However, just as Jacob walked away from wrestling with the angel limping, I have also paid a high price in the search for understanding and peace. Depression dogs my steps and anxiety chases after me. And I wonder, have I processed grief only to be handicapped by the mental health issues that rode in on the coattails of loss? Will I ever escape them?

When I asked my psychiatrist how I would know when I had completed my journey through grief he responded that I will have healed when I no longer processed everything through the filter of loss. I will no longer analyze every thought, feeling and action in minute detail in regards to death. He told me I had not yet arrived at that place; but I know I’m making progress.

A long time ago, before Bethany and Katie died, I came to the realization that disease had thrust me into a constant grief cycle. As Gracen and Katie’s bodies changed, as hard won abilities were lost to the ravages of disease, I would grieve, rebel, adjust and adapt to new and painful realities. I would strive against, and then for, acceptance of less than palatable changes. 

I am not sure I will ever completely succeed at living life without filtering it through loss. Loss is destined to color my life and future. However, I always come back to Ecclesiastes 7:2,

“It is better to go to the house of mourning than to the house of feasting, for that is the end of every man, and the living should take it to heart.” 

And the living should take it to heart . . . 

The living should take it to heart . . . 

Maybe I’m right where I’m suppose to be.

There are valuable life lessons that are only learned through the crucible death and suffering. That is not so much a negative thing as it is a painful reality. At times I will conquer the fears and sorrow that share space in my heart and mind and at other times I will once again find myself overwhelmed by them. That is the curse of humanity – the cost of the fall of man. For as many times as others have suggested or implied that I should move on I wonder if my Savior is whispering, “Stay. Linger with Me here in this hard place for just awhile longer. Talk to Me. Don’t turn away. There is a gift of great worth awaiting you.”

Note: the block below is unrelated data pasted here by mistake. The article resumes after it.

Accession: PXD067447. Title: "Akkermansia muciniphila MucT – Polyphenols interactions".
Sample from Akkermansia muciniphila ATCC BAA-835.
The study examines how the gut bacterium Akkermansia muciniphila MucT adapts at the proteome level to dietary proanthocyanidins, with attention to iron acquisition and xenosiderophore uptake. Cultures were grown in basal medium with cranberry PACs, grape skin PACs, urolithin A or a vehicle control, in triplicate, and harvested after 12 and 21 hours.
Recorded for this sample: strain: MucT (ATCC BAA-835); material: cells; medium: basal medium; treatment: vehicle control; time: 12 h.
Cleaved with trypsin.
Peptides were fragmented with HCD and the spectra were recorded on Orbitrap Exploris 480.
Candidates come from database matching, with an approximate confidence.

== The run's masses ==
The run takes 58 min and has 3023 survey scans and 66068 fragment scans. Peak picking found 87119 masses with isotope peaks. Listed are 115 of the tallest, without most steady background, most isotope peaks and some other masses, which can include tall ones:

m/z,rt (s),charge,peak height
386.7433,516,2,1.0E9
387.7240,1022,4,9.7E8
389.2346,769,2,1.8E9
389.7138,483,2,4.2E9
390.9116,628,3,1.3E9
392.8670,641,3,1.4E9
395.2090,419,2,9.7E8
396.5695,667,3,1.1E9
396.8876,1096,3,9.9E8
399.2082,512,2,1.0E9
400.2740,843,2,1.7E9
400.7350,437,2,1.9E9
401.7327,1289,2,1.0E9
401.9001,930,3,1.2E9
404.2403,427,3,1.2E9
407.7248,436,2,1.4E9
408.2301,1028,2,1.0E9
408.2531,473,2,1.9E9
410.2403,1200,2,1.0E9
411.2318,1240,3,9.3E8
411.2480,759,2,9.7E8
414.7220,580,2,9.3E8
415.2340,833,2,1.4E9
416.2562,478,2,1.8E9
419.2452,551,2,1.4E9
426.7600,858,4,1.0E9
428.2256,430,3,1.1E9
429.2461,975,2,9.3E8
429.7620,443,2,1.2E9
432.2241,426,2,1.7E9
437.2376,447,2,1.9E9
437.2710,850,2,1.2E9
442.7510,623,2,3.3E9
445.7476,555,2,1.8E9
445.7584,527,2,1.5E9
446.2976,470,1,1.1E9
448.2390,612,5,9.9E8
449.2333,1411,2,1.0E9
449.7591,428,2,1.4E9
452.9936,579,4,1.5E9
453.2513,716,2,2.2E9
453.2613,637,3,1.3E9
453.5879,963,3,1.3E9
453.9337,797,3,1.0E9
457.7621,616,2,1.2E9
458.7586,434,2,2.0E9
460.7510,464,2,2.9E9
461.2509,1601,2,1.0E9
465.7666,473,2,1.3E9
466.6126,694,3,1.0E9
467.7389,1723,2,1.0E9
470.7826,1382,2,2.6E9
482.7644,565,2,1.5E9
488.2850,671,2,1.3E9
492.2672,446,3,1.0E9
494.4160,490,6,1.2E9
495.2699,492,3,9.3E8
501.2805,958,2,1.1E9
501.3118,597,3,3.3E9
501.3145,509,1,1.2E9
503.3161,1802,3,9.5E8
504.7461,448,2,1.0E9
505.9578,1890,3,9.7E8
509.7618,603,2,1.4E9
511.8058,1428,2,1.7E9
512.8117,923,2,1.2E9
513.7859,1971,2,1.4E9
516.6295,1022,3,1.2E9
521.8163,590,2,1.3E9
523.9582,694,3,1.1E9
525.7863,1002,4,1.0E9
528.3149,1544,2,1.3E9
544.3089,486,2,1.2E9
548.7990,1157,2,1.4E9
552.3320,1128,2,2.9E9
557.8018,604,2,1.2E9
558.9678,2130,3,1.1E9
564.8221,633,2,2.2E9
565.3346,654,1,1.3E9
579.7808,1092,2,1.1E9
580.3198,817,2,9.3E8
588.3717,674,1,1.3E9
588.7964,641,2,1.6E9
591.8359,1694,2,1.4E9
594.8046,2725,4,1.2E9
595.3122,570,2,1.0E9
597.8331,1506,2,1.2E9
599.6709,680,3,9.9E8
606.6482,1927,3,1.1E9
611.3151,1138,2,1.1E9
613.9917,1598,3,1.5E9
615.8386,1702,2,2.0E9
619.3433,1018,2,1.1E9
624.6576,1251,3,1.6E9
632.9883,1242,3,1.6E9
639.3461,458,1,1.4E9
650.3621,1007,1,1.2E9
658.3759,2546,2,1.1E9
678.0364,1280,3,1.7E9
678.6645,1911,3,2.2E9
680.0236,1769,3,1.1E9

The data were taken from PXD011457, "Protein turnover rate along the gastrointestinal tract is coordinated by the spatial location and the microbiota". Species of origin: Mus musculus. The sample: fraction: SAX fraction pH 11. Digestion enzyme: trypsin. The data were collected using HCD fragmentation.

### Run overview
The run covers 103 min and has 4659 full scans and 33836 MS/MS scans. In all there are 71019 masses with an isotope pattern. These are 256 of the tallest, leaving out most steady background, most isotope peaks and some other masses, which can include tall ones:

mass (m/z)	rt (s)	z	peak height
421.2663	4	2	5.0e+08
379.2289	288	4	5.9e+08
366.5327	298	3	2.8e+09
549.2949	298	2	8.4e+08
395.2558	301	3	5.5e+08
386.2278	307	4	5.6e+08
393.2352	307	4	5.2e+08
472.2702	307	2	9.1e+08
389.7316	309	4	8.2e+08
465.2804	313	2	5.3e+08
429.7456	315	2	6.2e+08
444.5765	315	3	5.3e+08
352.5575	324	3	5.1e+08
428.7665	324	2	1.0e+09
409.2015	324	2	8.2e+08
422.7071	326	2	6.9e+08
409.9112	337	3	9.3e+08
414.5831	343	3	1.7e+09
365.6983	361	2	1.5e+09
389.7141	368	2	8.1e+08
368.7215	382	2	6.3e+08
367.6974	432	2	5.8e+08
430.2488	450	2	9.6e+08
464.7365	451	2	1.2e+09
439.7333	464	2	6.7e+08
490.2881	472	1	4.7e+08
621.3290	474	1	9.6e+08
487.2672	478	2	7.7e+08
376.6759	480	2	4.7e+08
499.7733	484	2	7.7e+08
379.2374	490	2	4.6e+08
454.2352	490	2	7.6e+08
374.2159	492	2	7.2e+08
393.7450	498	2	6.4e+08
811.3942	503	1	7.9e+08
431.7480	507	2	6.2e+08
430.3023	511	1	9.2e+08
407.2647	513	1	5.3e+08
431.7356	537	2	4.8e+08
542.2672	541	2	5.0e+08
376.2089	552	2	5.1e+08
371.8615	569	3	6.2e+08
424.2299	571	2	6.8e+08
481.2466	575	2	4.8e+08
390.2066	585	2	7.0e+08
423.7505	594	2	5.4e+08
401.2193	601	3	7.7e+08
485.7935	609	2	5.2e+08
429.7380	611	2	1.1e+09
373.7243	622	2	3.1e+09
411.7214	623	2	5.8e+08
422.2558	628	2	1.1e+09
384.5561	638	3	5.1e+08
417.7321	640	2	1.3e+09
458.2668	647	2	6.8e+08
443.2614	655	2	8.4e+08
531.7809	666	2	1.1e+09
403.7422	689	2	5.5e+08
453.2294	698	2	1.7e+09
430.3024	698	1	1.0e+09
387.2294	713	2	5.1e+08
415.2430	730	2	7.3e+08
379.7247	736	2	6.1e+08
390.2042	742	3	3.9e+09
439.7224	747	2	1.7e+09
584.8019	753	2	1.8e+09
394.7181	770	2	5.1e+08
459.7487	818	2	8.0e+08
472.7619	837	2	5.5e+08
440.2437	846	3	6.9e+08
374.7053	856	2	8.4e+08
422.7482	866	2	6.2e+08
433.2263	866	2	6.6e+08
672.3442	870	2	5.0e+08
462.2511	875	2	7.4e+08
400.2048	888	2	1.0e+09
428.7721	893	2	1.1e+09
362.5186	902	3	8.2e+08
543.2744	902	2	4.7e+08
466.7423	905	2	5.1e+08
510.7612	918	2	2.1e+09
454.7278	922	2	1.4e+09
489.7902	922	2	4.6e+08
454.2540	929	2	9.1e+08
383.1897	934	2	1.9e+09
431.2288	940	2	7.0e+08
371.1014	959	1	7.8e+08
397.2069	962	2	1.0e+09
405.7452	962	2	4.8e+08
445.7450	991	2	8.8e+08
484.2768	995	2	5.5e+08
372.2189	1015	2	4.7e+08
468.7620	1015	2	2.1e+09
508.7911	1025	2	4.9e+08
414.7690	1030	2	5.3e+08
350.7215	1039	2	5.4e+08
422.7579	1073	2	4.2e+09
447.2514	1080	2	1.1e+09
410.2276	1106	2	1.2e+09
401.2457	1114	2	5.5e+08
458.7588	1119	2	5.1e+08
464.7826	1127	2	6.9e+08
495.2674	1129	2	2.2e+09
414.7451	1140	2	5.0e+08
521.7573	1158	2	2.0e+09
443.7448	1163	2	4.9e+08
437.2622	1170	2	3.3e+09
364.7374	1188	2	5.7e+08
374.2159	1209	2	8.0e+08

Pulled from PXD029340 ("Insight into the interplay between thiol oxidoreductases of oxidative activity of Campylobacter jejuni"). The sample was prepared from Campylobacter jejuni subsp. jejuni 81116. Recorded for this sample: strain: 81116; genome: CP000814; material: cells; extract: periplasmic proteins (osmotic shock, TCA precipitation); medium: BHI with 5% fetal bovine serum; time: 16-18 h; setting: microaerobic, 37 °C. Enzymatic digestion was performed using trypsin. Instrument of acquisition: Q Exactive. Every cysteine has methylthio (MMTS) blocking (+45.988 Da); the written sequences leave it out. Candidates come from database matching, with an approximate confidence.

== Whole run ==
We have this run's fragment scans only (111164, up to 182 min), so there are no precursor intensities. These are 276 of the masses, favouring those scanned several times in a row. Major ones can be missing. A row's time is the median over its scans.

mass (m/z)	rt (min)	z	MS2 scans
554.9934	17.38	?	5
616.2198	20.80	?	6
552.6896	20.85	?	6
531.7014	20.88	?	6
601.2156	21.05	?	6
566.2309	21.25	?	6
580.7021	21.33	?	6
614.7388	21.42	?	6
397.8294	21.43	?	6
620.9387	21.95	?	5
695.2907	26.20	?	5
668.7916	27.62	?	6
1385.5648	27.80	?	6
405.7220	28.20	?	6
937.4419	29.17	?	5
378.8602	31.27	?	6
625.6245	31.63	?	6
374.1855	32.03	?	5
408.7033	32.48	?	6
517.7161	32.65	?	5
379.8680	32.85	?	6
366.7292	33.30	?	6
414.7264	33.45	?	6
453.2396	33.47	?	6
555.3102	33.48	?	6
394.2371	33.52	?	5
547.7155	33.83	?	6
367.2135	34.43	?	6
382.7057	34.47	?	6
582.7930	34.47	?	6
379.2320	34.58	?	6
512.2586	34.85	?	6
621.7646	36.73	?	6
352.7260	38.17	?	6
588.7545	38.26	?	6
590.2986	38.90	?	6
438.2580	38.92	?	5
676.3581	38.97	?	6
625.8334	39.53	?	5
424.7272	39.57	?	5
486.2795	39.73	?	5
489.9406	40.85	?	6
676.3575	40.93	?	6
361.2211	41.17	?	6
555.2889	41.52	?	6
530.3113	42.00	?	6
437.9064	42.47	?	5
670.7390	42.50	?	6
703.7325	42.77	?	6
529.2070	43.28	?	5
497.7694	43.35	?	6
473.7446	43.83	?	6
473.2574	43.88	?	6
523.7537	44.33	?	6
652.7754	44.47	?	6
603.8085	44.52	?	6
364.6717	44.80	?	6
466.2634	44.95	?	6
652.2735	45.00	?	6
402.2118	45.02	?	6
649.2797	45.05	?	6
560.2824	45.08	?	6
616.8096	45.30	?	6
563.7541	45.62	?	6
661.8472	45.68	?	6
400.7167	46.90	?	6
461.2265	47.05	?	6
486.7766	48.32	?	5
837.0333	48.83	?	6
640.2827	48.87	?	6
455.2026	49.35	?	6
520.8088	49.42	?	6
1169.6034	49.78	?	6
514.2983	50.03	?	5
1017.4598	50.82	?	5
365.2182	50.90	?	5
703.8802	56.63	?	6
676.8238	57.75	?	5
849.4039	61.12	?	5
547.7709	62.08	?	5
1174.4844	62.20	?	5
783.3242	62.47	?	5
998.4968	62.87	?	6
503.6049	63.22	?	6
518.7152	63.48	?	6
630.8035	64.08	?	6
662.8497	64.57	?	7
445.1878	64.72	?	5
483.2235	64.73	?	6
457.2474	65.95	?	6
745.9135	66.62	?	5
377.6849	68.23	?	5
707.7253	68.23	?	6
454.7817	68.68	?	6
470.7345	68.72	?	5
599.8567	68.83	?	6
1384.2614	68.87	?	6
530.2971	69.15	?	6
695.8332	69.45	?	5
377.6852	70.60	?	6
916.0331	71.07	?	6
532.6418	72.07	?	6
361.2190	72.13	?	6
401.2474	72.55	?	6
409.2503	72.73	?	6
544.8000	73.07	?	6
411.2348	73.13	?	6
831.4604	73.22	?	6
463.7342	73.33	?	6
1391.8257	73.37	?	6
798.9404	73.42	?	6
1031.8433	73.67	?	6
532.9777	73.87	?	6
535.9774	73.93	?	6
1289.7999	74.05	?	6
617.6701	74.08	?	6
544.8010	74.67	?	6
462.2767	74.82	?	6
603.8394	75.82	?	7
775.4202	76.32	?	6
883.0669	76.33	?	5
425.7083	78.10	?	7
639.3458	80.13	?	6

“Call on me in prayer and I will answer you. I will show you great and mysterious things which you still do not know about.” ~ Jeremiah 33:3 NET Bible

“And after you have suffered a little while, the God of all grace [Who imparts all blessing and favor], Who has called you to His [own] eternal glory in Christ Jesus, will Himself complete and make you what you ought to be, establish and ground you securely, and strengthen, and settle you.” ~ 1 Peter 5:10 AMPC

 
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Posted by on August 9, 2017 in Faith, Grief

 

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Seasons of Disease and Death – Where Life Gets Real

I’ve been reading and meditating on John Chapter 9 and 11 of late. Those two chapters are significant to me because they touch on the very things that have most impacted my adult life – disability (or illness) and death.

Those two chapters are significant to me because they touch on the very things that have most impacted my adult life – disability (or illness) and death.

John 9 chronicles the story of Christ healing the man blind from birth.

John 11 tells of Christ raising Lazarus from the dead.

As I mulled those scriptures over in my mind I looked for similarities and differences. I noted that the blind man didn’t seek Jesus out for healing, but Jesus healed him anyway. And as I thought about that blind man I wondered why he didn’t seek out this miracle performing man. Surely he had heard the gossip. John 9:32 might answer that question for us.